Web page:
High fat diet + CGA7 (50 mg/kg b.w.)

High fat diet + CGA7 (100 mg/kg b.w.)

High fat diet + CGA7 (150 mg/kg b.w.)

Body weight gain (g)

68.41 ± 1.18

112.0 ± 4.51# # #

88.01 ± 3.68***

75.65 ± 3.44***

65.88 ± 2.14***

60.63 ± 2.89***

Food intake (g/day)

14.93 ± 0.77

8.26 ± 0.51# # #

8.54 ± 0.40

7.78 ± 0.45

8.96 ± 0.45*

6.98 ± 0.35

Liver weight (g)

3.87 ± 0.18

4.50 ± 0.19#

3.47 ± 0.11***

3.56 ± 0.10***

3.57 ± 0.12***

3.39 ± 0.10***

Mesenteric fat (g)

0.59 ± 0.06

1.31 ± 0.12# # #

0.98 ± 0.03*

1.01 ± 0.07*

1.0 ± 0.04*

1.00 ± 0.07*

Epididymal fat (g)

0.58 ± 0.02

2.07 ± 0.12# # #

1.26 ± 0.05*

1.06 ± 0.03***

0.84 ± 0.02***

0.74 ± 0.02**

Data represent the means ± SEM (n = 6). Data were analysed using one way Anova for analysing the differences between groups (#, p < 0.05, # # #, p < 0.001) compared with control group. *, p < 0.05, **, p < 0.01 and ***, p < 0.001 compared with HFD group

Fig. 1

Effect of CGA7 on plasma total cholesterol and triglyceride. Data were analyzed by one way ANOVA followed by Dunnett’s t test. Number of animals in each group n = 6. aComparison made with control group. bComparison made with high fat diet group. ***P < 0.001, **P < 0.01, *P < 0.05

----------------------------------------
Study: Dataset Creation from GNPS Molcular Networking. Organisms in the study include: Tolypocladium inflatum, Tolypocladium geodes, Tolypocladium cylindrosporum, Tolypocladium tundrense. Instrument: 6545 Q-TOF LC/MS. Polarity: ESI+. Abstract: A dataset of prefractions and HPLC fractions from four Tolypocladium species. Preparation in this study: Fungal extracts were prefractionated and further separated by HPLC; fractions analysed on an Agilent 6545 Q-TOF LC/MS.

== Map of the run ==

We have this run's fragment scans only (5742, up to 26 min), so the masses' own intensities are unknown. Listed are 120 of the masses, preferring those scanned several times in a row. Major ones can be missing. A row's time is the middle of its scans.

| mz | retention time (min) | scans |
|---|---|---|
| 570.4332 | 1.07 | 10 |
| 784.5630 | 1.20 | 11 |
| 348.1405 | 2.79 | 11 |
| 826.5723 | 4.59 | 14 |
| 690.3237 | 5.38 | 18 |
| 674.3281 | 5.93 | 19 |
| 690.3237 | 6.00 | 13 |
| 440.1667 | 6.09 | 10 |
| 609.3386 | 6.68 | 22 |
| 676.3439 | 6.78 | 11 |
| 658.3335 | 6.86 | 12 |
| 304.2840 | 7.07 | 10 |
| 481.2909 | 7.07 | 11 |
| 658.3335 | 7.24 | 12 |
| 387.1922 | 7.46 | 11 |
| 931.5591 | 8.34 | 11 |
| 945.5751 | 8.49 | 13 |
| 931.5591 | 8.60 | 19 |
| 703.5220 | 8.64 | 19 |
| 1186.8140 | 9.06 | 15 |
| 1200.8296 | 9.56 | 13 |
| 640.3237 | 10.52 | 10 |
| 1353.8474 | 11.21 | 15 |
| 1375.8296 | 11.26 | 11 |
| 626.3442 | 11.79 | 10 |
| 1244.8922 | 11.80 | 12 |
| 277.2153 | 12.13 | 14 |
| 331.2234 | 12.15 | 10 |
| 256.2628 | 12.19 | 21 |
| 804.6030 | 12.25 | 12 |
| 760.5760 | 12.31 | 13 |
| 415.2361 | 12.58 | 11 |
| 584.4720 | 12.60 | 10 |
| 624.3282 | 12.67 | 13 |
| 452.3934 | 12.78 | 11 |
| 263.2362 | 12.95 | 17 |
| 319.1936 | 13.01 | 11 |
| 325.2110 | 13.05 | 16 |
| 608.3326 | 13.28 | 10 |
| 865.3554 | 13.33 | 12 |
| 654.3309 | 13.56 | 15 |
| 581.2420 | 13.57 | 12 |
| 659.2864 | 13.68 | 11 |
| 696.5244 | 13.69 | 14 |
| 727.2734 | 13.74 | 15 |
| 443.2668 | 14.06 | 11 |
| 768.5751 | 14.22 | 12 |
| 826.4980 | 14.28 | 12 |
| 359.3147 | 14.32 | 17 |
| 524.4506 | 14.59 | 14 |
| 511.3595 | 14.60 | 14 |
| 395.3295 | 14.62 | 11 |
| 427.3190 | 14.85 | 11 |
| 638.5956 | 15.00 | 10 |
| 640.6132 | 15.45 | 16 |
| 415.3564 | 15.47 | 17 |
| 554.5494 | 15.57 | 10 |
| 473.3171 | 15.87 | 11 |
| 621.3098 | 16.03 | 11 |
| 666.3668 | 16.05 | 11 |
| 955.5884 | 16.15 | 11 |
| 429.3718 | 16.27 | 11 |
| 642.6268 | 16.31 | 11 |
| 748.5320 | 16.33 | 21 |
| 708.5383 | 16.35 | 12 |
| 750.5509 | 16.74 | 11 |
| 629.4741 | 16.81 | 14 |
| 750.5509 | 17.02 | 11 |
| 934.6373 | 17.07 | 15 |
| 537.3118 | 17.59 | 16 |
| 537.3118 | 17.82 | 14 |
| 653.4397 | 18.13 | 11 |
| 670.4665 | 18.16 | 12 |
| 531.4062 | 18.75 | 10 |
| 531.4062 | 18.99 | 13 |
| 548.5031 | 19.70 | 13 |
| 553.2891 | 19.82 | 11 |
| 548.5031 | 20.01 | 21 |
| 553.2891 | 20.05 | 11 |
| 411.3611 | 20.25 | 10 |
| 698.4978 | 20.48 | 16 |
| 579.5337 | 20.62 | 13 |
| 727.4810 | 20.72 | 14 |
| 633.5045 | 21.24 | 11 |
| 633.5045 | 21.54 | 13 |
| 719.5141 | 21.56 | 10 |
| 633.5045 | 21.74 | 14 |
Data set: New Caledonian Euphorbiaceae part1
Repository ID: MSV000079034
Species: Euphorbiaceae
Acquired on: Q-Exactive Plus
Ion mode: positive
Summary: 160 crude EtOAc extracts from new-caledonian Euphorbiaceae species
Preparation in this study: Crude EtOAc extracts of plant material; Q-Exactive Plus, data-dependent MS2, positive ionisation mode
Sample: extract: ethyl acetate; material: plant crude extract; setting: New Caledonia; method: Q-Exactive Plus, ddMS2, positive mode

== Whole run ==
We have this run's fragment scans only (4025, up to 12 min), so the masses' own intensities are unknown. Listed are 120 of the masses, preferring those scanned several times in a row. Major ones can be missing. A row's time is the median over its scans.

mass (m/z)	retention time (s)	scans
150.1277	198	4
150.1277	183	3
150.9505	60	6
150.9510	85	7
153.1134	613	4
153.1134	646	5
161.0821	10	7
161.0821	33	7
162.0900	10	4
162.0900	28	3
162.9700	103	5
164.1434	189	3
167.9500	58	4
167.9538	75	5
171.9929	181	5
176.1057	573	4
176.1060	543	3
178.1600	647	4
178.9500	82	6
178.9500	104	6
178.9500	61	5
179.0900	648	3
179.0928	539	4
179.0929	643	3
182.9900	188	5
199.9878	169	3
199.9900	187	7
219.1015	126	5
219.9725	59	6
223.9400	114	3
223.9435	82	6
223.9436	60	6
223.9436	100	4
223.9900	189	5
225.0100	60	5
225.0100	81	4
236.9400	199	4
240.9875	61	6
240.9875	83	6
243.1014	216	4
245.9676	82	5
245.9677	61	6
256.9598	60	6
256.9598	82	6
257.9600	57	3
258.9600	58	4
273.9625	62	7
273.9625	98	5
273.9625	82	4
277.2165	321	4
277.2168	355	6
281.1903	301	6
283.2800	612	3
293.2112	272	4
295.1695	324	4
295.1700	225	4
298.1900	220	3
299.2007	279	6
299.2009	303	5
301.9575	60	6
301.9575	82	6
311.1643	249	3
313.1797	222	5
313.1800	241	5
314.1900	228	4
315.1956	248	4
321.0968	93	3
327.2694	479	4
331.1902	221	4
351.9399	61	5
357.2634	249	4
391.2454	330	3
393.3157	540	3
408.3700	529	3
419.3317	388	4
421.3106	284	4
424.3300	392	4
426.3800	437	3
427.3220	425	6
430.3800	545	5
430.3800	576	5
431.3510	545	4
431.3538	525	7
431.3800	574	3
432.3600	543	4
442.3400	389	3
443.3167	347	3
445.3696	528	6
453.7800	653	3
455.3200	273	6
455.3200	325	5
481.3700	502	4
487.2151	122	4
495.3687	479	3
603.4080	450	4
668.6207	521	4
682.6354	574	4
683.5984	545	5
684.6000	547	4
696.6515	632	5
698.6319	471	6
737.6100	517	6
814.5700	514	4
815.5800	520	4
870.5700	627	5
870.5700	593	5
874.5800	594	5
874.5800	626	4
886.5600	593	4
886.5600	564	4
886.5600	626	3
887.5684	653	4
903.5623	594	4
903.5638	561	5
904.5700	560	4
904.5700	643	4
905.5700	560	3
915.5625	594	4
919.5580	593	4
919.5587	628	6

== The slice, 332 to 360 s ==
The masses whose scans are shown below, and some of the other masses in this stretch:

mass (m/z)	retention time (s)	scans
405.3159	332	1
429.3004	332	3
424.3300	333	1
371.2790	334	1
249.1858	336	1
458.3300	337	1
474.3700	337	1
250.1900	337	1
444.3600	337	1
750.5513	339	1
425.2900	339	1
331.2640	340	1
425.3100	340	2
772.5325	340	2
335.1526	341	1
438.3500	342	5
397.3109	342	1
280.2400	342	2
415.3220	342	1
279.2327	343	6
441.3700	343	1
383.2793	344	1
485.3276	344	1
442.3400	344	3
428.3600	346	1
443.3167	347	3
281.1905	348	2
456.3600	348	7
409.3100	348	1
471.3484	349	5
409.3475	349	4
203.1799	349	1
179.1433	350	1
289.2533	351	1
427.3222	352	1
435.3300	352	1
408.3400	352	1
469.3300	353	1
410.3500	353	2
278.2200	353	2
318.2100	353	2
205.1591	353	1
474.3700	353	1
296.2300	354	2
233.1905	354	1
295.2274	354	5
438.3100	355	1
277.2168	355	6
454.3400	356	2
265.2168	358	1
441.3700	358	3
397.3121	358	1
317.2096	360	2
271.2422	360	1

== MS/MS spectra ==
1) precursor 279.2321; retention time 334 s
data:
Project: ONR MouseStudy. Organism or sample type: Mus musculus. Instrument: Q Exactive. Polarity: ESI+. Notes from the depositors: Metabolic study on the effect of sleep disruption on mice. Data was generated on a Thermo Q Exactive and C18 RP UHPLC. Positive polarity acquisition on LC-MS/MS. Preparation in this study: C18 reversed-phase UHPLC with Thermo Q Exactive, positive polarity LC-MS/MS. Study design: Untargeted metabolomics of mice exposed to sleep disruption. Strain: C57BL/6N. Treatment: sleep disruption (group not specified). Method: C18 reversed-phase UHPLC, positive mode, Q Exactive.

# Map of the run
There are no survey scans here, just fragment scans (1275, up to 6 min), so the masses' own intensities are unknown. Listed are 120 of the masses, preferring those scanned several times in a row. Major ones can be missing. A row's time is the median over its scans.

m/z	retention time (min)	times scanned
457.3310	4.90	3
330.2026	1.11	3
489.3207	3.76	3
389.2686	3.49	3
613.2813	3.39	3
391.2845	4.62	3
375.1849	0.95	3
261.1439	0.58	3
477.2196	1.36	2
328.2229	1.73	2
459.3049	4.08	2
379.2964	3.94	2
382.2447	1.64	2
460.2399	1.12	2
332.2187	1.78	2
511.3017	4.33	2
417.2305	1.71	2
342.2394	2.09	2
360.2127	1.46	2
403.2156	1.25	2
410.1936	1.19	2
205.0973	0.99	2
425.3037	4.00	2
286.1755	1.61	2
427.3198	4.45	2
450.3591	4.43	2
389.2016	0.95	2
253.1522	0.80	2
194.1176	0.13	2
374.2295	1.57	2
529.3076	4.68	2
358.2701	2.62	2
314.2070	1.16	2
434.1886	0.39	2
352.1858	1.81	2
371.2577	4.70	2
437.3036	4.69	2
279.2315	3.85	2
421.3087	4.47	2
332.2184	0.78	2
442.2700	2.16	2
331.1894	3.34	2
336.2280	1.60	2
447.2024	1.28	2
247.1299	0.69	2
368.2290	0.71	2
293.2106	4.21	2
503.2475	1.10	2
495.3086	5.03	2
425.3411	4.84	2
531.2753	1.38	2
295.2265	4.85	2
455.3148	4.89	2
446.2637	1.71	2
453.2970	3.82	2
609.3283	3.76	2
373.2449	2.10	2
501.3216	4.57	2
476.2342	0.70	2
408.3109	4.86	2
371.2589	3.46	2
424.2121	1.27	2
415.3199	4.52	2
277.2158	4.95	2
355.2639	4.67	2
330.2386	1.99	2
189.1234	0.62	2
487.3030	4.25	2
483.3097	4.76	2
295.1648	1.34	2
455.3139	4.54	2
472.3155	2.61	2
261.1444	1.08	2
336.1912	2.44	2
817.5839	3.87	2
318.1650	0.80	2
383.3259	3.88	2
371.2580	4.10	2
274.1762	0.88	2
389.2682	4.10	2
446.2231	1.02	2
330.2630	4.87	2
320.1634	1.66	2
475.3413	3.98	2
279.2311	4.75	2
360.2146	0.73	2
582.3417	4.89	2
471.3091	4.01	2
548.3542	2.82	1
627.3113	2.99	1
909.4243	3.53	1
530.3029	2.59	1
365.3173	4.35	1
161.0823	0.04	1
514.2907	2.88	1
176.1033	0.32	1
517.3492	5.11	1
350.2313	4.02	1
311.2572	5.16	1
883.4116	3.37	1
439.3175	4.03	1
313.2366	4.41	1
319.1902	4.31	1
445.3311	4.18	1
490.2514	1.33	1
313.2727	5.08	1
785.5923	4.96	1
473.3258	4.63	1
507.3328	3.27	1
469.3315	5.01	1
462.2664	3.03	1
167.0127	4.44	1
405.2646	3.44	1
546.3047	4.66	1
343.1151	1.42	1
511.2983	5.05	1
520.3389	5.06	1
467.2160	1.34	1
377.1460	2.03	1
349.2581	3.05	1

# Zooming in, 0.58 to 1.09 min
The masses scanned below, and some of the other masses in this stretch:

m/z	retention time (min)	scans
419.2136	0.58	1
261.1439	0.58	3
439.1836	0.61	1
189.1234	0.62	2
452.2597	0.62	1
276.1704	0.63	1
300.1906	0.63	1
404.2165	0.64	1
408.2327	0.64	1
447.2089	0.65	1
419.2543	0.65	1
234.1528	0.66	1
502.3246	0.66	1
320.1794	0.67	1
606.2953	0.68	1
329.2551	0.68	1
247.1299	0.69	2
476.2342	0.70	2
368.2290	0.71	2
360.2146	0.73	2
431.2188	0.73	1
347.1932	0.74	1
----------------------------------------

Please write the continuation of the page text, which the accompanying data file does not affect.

Fig. 2

Effect of CGA 7 on liver cholesterol & triglycerides. Data were analyzed by one way ANOVA followed by Dunnett’s t test. Number of animals in each group n = 6. aComparison made with control group. bComparison made with high fat diet group. ***P < 0.001

Fig. 3

Effects of CGA7 complex on plasma and liver FFA levels in hyperlipidemic rats. Data were analyzed by one way ANOVA followed by Dunnett’s t test. Number of animals in each group n = 6. #, p < 0.05 compared with control group. *p < 0.05 compared with HFD control

CGA7 modulated the regulatory enzymes of FFA catabolism in liver of HFD rats

CGA7 complex significantly increased the phosphorylated form of AMPK in the liver of HFD-fed rats (P < 0.01) (Fig. 4) as evident through ELISA. It was further confirmed using western blotting (Fig. 5). CGA7 treatment also influenced the expression of CPT-1 and ACC. CPT-1 plays an important role in FFA β-oxidation. ACC is a vital enzyme required for FFA synthesis, respectively, in liver. CGA7 increased significantly the expression of CPT-1 and the level of ACC phosphorylation (Fig. 5). These results indicate collectively that chlorogenic acids promote the FFA uptake and oxidation, and inhibit FFA accumulation by modulating the vital enzymes expression in liver of hyperlipidemic rats.
Fig. 4

Regulation of AMPK by CGA7 in rat liver. Data are mean ± SEM values of three individual experiments. The values were compared with the control using analysis of variance followed by unpaired student’s t tests. # p < 0.05, significant differences from the normal control group. *p < 0.05, significant differences from the positive control group